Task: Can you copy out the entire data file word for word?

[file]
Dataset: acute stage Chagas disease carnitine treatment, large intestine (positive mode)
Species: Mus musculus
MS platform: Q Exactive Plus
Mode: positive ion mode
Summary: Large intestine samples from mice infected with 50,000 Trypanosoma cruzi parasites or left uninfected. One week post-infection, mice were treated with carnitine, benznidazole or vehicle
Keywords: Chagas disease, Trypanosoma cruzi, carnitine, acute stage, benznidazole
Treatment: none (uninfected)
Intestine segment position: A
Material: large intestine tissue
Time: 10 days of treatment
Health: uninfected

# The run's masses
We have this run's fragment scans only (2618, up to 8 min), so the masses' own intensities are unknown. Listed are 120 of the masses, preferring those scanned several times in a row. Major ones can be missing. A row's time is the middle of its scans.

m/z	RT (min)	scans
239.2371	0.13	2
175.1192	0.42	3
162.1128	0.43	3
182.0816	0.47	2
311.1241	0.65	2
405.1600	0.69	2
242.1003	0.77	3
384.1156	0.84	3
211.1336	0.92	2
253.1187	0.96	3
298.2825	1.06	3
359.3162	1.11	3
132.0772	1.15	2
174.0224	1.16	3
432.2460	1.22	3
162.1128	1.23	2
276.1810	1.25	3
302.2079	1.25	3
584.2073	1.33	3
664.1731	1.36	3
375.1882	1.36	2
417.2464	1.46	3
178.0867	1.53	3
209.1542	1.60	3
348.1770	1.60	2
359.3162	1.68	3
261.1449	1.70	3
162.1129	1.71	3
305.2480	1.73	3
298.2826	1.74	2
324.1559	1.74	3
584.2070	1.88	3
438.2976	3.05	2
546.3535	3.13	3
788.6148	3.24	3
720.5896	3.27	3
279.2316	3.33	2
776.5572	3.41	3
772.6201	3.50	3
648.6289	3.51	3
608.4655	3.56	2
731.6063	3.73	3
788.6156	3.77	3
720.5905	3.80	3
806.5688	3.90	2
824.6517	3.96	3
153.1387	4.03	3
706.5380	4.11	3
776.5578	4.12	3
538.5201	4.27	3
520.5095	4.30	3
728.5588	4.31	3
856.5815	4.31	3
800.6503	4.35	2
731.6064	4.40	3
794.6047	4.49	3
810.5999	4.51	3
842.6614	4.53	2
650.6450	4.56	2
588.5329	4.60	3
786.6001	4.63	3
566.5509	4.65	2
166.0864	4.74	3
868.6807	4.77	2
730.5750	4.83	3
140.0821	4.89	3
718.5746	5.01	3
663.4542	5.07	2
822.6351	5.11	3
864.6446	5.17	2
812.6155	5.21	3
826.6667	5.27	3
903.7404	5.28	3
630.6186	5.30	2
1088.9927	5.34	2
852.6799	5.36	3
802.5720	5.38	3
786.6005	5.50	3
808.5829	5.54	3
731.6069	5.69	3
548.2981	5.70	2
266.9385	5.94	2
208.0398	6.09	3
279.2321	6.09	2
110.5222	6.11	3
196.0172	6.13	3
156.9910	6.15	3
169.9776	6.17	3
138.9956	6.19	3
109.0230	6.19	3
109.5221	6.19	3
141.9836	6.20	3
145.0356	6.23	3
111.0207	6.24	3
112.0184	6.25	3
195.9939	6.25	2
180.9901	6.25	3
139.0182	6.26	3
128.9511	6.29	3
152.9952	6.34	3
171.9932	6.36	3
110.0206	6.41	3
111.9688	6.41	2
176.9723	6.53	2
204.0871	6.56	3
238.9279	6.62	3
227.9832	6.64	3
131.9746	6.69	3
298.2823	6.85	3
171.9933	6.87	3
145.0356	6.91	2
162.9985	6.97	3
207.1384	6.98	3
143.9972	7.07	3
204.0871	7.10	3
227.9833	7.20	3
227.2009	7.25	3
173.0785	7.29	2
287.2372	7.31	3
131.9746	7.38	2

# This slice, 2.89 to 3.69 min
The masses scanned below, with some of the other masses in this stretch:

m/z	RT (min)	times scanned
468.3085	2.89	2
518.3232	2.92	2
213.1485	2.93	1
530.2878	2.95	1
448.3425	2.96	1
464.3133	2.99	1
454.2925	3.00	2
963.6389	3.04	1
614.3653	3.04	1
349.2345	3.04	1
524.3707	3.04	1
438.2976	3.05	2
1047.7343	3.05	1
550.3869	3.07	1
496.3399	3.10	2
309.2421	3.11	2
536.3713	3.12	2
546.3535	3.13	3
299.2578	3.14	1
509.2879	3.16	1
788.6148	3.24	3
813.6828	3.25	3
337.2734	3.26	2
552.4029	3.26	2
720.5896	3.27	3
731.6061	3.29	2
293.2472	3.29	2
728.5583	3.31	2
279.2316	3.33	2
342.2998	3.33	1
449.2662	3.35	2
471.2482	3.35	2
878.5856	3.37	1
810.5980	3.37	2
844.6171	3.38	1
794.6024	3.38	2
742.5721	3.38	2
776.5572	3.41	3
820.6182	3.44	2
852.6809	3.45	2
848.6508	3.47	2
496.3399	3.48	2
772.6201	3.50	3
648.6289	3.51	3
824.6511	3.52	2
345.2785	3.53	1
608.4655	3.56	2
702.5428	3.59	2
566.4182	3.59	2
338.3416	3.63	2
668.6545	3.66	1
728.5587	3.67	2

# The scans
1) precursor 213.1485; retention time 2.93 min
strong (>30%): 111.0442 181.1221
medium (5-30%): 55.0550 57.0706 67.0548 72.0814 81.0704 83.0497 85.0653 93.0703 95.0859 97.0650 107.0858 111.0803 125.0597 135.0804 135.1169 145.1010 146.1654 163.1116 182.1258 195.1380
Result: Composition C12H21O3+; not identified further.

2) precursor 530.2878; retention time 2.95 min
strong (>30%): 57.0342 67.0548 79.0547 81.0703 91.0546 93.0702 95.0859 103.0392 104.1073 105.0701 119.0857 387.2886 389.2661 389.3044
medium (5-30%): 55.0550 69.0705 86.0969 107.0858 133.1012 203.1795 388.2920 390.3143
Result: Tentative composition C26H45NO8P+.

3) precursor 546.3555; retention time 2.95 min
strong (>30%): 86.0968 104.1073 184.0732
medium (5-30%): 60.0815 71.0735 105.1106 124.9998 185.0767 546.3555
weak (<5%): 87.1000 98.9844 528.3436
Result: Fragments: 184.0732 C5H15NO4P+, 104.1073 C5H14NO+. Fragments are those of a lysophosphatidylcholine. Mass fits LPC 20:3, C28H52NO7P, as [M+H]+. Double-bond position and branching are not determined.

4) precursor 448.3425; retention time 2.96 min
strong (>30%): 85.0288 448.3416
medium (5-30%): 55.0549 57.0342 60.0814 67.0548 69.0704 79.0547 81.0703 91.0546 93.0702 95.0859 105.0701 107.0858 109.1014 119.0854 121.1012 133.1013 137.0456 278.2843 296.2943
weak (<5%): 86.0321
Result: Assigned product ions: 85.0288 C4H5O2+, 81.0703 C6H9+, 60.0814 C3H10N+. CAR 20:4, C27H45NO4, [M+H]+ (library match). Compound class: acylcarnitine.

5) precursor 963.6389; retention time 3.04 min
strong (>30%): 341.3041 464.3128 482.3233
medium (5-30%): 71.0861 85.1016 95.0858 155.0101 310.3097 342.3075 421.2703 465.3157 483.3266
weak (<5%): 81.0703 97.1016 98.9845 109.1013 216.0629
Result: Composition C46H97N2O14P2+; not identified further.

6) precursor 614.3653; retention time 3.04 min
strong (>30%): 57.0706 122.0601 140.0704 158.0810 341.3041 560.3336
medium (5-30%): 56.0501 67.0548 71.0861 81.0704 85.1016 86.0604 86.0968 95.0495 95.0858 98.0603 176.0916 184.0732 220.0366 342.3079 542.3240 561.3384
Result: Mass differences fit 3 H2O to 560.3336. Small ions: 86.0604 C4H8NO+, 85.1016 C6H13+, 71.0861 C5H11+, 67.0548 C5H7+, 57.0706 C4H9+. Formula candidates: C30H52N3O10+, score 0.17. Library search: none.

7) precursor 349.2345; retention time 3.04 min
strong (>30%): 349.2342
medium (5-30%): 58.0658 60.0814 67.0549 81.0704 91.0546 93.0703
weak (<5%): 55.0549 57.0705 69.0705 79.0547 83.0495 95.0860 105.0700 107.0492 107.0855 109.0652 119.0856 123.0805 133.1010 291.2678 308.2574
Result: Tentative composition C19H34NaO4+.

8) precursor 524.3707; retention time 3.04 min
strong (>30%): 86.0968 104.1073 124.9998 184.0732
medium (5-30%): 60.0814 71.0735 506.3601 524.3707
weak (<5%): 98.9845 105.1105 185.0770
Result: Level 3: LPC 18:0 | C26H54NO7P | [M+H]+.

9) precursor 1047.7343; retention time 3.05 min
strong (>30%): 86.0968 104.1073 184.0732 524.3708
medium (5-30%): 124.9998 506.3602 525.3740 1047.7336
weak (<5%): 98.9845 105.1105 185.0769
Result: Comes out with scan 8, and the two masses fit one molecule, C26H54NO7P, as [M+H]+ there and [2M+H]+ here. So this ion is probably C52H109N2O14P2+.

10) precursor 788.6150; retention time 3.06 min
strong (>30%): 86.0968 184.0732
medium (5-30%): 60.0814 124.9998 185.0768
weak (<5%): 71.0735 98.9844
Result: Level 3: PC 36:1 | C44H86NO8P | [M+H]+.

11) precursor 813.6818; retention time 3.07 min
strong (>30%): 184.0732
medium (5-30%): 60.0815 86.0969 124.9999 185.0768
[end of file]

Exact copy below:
Dataset: acute stage Chagas disease carnitine treatment, large intestine (positive mode)
Species: Mus musculus
MS platform: Q Exactive Plus
Mode: positive ion mode
Summary: Large intestine samples from mice infected with 50,000 Trypanosoma cruzi parasites or left uninfected. One week post-infection, mice were treated with carnitine, benznidazole or vehicle
Keywords: Chagas disease, Trypanosoma cruzi, carnitine, acute stage, benznidazole
Treatment: none (uninfected)
Intestine segment position: A
Material: large intestine tissue
Time: 10 days of treatment
Health: uninfected

# The run's masses
We have this run's fragment scans only (2618, up to 8 min), so the masses' own intensities are unknown. Listed are 120 of the masses, preferring those scanned several times in a row. Major ones can be missing. A row's time is the middle of its scans.

m/z	RT (min)	scans
239.2371	0.13	2
175.1192	0.42	3
162.1128	0.43	3
182.0816	0.47	2
311.1241	0.65	2
405.1600	0.69	2
242.1003	0.77	3
384.1156	0.84	3
211.1336	0.92	2
253.1187	0.96	3
298.2825	1.06	3
359.3162	1.11	3
132.0772	1.15	2
174.0224	1.16	3
432.2460	1.22	3
162.1128	1.23	2
276.1810	1.25	3
302.2079	1.25	3
584.2073	1.33	3
664.1731	1.36	3
375.1882	1.36	2
417.2464	1.46	3
178.0867	1.53	3
209.1542	1.60	3
348.1770	1.60	2
359.3162	1.68	3
261.1449	1.70	3
162.1129	1.71	3
305.2480	1.73	3
298.2826	1.74	2
324.1559	1.74	3
584.2070	1.88	3
438.2976	3.05	2
546.3535	3.13	3
788.6148	3.24	3
720.5896	3.27	3
279.2316	3.33	2
776.5572	3.41	3
772.6201	3.50	3
648.6289	3.51	3
608.4655	3.56	2
731.6063	3.73	3
788.6156	3.77	3
720.5905	3.80	3
806.5688	3.90	2
824.6517	3.96	3
153.1387	4.03	3
706.5380	4.11	3
776.5578	4.12	3
538.5201	4.27	3
520.5095	4.30	3
728.5588	4.31	3
856.5815	4.31	3
800.6503	4.35	2
731.6064	4.40	3
794.6047	4.49	3
810.5999	4.51	3
842.6614	4.53	2
650.6450	4.56	2
588.5329	4.60	3
786.6001	4.63	3
566.5509	4.65	2
166.0864	4.74	3
868.6807	4.77	2
730.5750	4.83	3
140.0821	4.89	3
718.5746	5.01	3
663.4542	5.07	2
822.6351	5.11	3
864.6446	5.17	2
812.6155	5.21	3
826.6667	5.27	3
903.7404	5.28	3
630.6186	5.30	2
1088.9927	5.34	2
852.6799	5.36	3
802.5720	5.38	3
786.6005	5.50	3
808.5829	5.54	3
731.6069	5.69	3
548.2981	5.70	2
266.9385	5.94	2
208.0398	6.09	3
279.2321	6.09	2
110.5222	6.11	3
196.0172	6.13	3
156.9910	6.15	3
169.9776	6.17	3
138.9956	6.19	3
109.0230	6.19	3
109.5221	6.19	3
141.9836	6.20	3
145.0356	6.23	3
111.0207	6.24	3
112.0184	6.25	3
195.9939	6.25	2
180.9901	6.25	3
139.0182	6.26	3
128.9511	6.29	3
152.9952	6.34	3
171.9932	6.36	3
110.0206	6.41	3
111.9688	6.41	2
176.9723	6.53	2
204.0871	6.56	3
238.9279	6.62	3
227.9832	6.64	3
131.9746	6.69	3
298.2823	6.85	3
171.9933	6.87	3
145.0356	6.91	2
162.9985	6.97	3
207.1384	6.98	3
143.9972	7.07	3
204.0871	7.10	3
227.9833	7.20	3
227.2009	7.25	3
173.0785	7.29	2
287.2372	7.31	3
131.9746	7.38	2

# This slice, 2.89 to 3.69 min
The masses scanned below, with some of the other masses in this stretch:

m/z	RT (min)	times scanned
468.3085	2.89	2
518.3232	2.92	2
213.1485	2.93	1
530.2878	2.95	1
448.3425	2.96	1
464.3133	2.99	1
454.2925	3.00	2
963.6389	3.04	1
614.3653	3.04	1
349.2345	3.04	1
524.3707	3.04	1
438.2976	3.05	2
1047.7343	3.05	1
550.3869	3.07	1
496.3399	3.10	2
309.2421	3.11	2
536.3713	3.12	2
546.3535	3.13	3
299.2578	3.14	1
509.2879	3.16	1
788.6148	3.24	3
813.6828	3.25	3
337.2734	3.26	2
552.4029	3.26	2
720.5896	3.27	3
731.6061	3.29	2
293.2472	3.29	2
728.5583	3.31	2
279.2316	3.33	2
342.2998	3.33	1
449.2662	3.35	2
471.2482	3.35	2
878.5856	3.37	1
810.5980	3.37	2
844.6171	3.38	1
794.6024	3.38	2
742.5721	3.38	2
776.5572	3.41	3
820.6182	3.44	2
852.6809	3.45	2
848.6508	3.47	2
496.3399	3.48	2
772.6201	3.50	3
648.6289	3.51	3
824.6511	3.52	2
345.2785	3.53	1
608.4655	3.56	2
702.5428	3.59	2
566.4182	3.59	2
338.3416	3.63	2
668.6545	3.66	1
728.5587	3.67	2

# The scans
1) precursor 213.1485; retention time 2.93 min
strong (>30%): 111.0442 181.1221
medium (5-30%): 55.0550 57.0706 67.0548 72.0814 81.0704 83.0497 85.0653 93.0703 95.0859 97.0650 107.0858 111.0803 125.0597 135.0804 135.1169 145.1010 146.1654 163.1116 182.1258 195.1380
Result: Composition C12H21O3+; not identified further.

2) precursor 530.2878; retention time 2.95 min
strong (>30%): 57.0342 67.0548 79.0547 81.0703 91.0546 93.0702 95.0859 103.0392 104.1073 105.0701 119.0857 387.2886 389.2661 389.3044
medium (5-30%): 55.0550 69.0705 86.0969 107.0858 133.1012 203.1795 388.2920 390.3143
Result: Tentative composition C26H45NO8P+.

3) precursor 546.3555; retention time 2.95 min
strong (>30%): 86.0968 104.1073 184.0732
medium (5-30%): 60.0815 71.0735 105.1106 124.9998 185.0767 546.3555
weak (<5%): 87.1000 98.9844 528.3436
Result: Fragments: 184.0732 C5H15NO4P+, 104.1073 C5H14NO+. Fragments are those of a lysophosphatidylcholine. Mass fits LPC 20:3, C28H52NO7P, as [M+H]+. Double-bond position and branching are not determined.

4) precursor 448.3425; retention time 2.96 min
strong (>30%): 85.0288 448.3416
medium (5-30%): 55.0549 57.0342 60.0814 67.0548 69.0704 79.0547 81.0703 91.0546 93.0702 95.0859 105.0701 107.0858 109.1014 119.0854 121.1012 133.1013 137.0456 278.2843 296.2943
weak (<5%): 86.0321
Result: Assigned product ions: 85.0288 C4H5O2+, 81.0703 C6H9+, 60.0814 C3H10N+. CAR 20:4, C27H45NO4, [M+H]+ (library match). Compound class: acylcarnitine.

5) precursor 963.6389; retention time 3.04 min
strong (>30%): 341.3041 464.3128 482.3233
medium (5-30%): 71.0861 85.1016 95.0858 155.0101 310.3097 342.3075 421.2703 465.3157 483.3266
weak (<5%): 81.0703 97.1016 98.9845 109.1013 216.0629
Result: Composition C46H97N2O14P2+; not identified further.

6) precursor 614.3653; retention time 3.04 min
strong (>30%): 57.0706 122.0601 140.0704 158.0810 341.3041 560.3336
medium (5-30%): 56.0501 67.0548 71.0861 81.0704 85.1016 86.0604 86.0968 95.0495 95.0858 98.0603 176.0916 184.0732 220.0366 342.3079 542.3240 561.3384
Result: Mass differences fit 3 H2O to 560.3336. Small ions: 86.0604 C4H8NO+, 85.1016 C6H13+, 71.0861 C5H11+, 67.0548 C5H7+, 57.0706 C4H9+. Formula candidates: C30H52N3O10+, score 0.17. Library search: none.

7) precursor 349.2345; retention time 3.04 min
strong (>30%): 349.2342
medium (5-30%): 58.0658 60.0814 67.0549 81.0704 91.0546 93.0703
weak (<5%): 55.0549 57.0705 69.0705 79.0547 83.0495 95.0860 105.0700 107.0492 107.0855 109.0652 119.0856 123.0805 133.1010 291.2678 308.2574
Result: Tentative composition C19H34NaO4+.

8) precursor 524.3707; retention time 3.04 min
strong (>30%): 86.0968 104.1073 124.9998 184.0732
medium (5-30%): 60.0814 71.0735 506.3601 524.3707
weak (<5%): 98.9845 105.1105 185.0770
Result: Level 3: LPC 18:0 | C26H54NO7P | [M+H]+.

9) precursor 1047.7343; retention time 3.05 min
strong (>30%): 86.0968 104.1073 184.0732 524.3708
medium (5-30%): 124.9998 506.3602 525.3740 1047.7336
weak (<5%): 98.9845 105.1105 185.0769
Result: Comes out with scan 8, and the two masses fit one molecule, C26H54NO7P, as [M+H]+ there and [2M+H]+ here. So this ion is probably C52H109N2O14P2+.

10) precursor 788.6150; retention time 3.06 min
strong (>30%): 86.0968 184.0732
medium (5-30%): 60.0814 124.9998 185.0768
weak (<5%): 71.0735 98.9844
Result: Level 3: PC 36:1 | C44H86NO8P | [M+H]+.

11) precursor 813.6818; retention time 3.07 min
strong (>30%): 184.0732
medium (5-30%): 60.0815 86.0969 124.9999 185.0768